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How to create scaled thumbnails in PHP

It's always a good idea to generate as many different sizes of thumbnails as are required in a web based system, right after an image is uploaded. Some of the advantages of generating and storing the thumbnails are that you can reduce the processing time that your server needs to use if you generate the thumbnails on demand, and of course you can reduce the consumed bandwidth by not sending the full size image when this is not necessary.

Topics
Objective, requirements and usage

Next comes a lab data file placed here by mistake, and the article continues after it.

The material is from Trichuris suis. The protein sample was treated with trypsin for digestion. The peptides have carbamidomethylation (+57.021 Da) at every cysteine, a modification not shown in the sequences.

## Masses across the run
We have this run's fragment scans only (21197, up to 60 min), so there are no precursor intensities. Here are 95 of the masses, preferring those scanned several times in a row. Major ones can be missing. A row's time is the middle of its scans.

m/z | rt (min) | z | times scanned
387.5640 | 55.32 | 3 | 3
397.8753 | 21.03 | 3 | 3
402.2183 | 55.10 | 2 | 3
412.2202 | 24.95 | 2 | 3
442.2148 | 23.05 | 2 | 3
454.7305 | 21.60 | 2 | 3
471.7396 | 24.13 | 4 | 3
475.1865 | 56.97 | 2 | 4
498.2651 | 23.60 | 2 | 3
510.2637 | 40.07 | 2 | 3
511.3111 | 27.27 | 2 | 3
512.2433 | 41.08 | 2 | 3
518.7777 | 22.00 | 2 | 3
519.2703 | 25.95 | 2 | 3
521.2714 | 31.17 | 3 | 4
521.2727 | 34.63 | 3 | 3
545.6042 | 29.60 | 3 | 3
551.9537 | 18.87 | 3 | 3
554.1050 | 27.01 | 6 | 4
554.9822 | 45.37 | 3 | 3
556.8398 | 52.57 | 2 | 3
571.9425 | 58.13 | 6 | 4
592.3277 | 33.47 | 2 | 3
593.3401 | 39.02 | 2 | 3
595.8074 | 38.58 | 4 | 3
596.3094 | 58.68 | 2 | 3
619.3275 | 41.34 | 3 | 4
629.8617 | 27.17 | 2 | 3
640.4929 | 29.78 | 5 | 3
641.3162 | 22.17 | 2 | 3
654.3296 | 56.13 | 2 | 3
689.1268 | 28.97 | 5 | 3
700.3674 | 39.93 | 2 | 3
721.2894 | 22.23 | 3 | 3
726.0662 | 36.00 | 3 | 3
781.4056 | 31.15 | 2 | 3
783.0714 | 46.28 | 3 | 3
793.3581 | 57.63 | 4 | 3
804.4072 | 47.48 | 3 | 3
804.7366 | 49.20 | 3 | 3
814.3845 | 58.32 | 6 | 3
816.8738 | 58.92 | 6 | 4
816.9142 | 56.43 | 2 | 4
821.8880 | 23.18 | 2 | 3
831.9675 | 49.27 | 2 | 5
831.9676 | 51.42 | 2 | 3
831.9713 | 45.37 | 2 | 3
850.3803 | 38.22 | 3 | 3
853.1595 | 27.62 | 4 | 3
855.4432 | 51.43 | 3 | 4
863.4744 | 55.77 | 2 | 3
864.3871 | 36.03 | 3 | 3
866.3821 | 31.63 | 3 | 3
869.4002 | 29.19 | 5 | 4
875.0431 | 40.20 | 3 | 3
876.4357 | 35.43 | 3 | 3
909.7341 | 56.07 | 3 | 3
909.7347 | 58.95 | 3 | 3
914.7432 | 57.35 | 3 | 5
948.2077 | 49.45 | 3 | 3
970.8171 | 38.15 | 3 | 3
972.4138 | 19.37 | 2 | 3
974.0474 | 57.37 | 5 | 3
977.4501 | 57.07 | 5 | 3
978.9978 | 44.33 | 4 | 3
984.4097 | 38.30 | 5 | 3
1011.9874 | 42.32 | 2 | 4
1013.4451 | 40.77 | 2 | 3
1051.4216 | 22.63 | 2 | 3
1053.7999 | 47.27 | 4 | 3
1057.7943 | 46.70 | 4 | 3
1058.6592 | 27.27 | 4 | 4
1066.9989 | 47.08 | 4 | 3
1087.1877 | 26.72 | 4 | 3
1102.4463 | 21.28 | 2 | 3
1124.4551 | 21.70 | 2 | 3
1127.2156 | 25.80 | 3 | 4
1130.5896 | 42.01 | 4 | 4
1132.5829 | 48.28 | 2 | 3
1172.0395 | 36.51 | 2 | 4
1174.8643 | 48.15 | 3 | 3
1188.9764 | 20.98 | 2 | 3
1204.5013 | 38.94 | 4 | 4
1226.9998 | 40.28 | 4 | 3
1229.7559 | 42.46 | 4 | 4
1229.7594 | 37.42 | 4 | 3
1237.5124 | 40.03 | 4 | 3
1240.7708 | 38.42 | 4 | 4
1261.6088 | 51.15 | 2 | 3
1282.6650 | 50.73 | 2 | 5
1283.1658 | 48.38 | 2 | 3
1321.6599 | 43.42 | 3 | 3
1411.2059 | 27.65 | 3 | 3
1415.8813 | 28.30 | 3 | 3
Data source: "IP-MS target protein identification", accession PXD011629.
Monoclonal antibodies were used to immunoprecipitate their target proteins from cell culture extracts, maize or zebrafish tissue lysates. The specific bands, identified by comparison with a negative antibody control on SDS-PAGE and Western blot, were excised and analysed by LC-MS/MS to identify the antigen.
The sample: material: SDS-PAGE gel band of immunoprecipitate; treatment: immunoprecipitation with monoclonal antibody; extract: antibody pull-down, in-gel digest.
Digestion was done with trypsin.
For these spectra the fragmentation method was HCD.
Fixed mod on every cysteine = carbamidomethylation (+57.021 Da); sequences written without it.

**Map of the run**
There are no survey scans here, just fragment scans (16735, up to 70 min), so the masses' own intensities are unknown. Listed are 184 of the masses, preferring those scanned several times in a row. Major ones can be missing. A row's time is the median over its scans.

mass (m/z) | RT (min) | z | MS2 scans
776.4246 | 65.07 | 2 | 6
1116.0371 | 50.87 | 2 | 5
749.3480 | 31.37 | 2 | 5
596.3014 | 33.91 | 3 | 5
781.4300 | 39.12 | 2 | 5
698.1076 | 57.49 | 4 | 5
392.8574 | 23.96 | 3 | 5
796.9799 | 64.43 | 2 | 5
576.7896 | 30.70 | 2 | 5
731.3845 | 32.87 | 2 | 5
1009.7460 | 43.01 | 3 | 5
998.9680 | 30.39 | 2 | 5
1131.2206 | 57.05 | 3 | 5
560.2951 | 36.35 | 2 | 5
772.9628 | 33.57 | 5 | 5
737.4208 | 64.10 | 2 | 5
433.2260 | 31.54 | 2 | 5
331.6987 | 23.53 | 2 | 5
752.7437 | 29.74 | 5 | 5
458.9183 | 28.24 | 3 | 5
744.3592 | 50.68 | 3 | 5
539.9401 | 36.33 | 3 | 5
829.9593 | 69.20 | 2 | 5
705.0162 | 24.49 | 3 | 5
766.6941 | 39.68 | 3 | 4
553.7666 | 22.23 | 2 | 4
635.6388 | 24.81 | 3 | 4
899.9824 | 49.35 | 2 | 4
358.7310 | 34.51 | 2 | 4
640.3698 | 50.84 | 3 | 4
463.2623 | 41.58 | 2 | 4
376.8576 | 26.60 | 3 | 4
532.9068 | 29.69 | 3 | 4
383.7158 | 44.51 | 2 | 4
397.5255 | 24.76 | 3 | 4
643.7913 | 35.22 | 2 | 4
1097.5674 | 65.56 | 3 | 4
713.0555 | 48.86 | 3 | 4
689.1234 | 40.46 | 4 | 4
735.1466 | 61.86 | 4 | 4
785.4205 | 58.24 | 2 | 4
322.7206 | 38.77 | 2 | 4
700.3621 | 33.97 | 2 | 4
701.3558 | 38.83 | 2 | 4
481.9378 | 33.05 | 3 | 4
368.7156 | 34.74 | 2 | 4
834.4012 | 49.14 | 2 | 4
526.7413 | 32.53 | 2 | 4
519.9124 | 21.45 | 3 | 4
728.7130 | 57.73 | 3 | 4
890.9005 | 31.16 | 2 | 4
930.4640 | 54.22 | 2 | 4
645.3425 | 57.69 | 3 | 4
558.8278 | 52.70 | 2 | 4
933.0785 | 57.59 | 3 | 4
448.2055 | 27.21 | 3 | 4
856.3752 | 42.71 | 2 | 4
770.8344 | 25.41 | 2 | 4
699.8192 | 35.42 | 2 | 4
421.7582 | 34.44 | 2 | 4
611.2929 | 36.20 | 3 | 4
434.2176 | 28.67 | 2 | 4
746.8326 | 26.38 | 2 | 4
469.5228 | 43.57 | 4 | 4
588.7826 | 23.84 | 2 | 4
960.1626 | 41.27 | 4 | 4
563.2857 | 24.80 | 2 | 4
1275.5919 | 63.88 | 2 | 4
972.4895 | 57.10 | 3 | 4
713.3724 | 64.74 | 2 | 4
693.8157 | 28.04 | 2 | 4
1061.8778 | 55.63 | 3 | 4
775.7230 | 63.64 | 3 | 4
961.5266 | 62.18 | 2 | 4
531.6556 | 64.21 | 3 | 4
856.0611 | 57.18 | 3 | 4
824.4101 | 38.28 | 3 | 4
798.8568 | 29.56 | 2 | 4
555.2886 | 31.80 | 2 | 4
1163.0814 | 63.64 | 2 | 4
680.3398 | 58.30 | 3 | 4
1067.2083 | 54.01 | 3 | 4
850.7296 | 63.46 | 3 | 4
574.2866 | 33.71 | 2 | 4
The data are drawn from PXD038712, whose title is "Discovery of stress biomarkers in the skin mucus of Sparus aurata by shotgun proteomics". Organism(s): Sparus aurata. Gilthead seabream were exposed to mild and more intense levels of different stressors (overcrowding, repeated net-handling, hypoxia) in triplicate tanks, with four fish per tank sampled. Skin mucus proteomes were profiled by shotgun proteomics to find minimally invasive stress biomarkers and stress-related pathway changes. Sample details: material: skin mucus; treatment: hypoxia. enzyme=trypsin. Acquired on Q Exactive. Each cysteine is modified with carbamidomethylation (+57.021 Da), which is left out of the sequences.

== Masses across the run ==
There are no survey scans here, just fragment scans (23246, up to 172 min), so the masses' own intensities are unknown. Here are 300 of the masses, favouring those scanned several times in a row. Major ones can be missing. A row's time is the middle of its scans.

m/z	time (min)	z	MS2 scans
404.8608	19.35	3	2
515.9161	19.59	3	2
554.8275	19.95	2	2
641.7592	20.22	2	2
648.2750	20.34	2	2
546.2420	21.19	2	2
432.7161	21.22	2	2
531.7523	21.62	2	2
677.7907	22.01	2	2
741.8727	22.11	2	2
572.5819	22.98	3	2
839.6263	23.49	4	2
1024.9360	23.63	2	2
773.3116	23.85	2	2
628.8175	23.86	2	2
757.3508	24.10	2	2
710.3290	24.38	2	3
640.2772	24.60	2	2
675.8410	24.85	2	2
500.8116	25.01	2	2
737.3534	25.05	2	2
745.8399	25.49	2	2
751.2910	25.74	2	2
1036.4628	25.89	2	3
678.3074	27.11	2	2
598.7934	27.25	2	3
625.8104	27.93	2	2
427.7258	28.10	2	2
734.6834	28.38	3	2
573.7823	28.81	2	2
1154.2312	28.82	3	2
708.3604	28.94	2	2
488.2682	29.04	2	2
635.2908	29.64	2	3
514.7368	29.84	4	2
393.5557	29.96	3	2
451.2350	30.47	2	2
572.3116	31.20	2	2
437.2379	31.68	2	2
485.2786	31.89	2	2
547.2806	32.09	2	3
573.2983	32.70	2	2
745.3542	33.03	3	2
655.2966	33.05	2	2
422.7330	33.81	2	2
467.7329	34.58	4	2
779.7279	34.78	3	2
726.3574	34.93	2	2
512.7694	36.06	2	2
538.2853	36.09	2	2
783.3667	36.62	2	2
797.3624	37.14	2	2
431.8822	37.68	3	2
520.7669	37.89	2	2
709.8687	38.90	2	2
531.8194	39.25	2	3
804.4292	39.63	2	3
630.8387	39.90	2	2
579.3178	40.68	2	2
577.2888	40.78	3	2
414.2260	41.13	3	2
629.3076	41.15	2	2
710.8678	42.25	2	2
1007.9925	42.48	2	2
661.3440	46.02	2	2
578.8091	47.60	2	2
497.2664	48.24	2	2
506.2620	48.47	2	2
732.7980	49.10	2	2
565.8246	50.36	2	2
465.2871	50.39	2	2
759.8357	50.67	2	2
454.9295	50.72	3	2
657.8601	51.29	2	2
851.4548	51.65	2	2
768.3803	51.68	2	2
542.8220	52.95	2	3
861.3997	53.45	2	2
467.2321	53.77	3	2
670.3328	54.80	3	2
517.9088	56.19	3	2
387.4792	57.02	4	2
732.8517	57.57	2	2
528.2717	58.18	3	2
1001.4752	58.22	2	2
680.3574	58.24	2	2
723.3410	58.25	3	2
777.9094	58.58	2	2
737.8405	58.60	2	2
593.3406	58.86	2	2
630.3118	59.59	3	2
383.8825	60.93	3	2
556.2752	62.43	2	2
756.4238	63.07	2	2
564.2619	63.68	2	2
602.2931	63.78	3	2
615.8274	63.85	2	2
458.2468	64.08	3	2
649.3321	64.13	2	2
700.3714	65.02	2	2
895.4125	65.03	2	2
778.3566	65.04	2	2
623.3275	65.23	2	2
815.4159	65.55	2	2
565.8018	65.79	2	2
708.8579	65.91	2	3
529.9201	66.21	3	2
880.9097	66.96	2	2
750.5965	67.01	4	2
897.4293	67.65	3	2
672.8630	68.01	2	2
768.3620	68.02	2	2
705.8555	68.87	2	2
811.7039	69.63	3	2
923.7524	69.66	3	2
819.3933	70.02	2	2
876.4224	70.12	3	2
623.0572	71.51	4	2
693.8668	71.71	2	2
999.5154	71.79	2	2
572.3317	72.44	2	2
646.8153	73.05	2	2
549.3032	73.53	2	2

Creating the function
Footnotes
Download the function

Objective, requirements and usage

Our objective here is that the image is scaled down to fit in a rectangular area, while keeping the aspect ratio of the image. We are going to define the maximum width and the maximum height of the thumbnail, and the image is going to be fit in there. Additionally, we may only provide the function with either a maximum width or a maximum height, so our image would be scaled based only in the provided value, adjusting the missing one to keep the aspect ratio of the image. Our function will ask for the following values:

Usually, when we dynamically upload an image to the server, we save the name of said image in a database, or we assign it a name that we can link to an entry; the following example assumes that we obtain the information from an entry in a variable called $row["image"] and that we use this to call the image: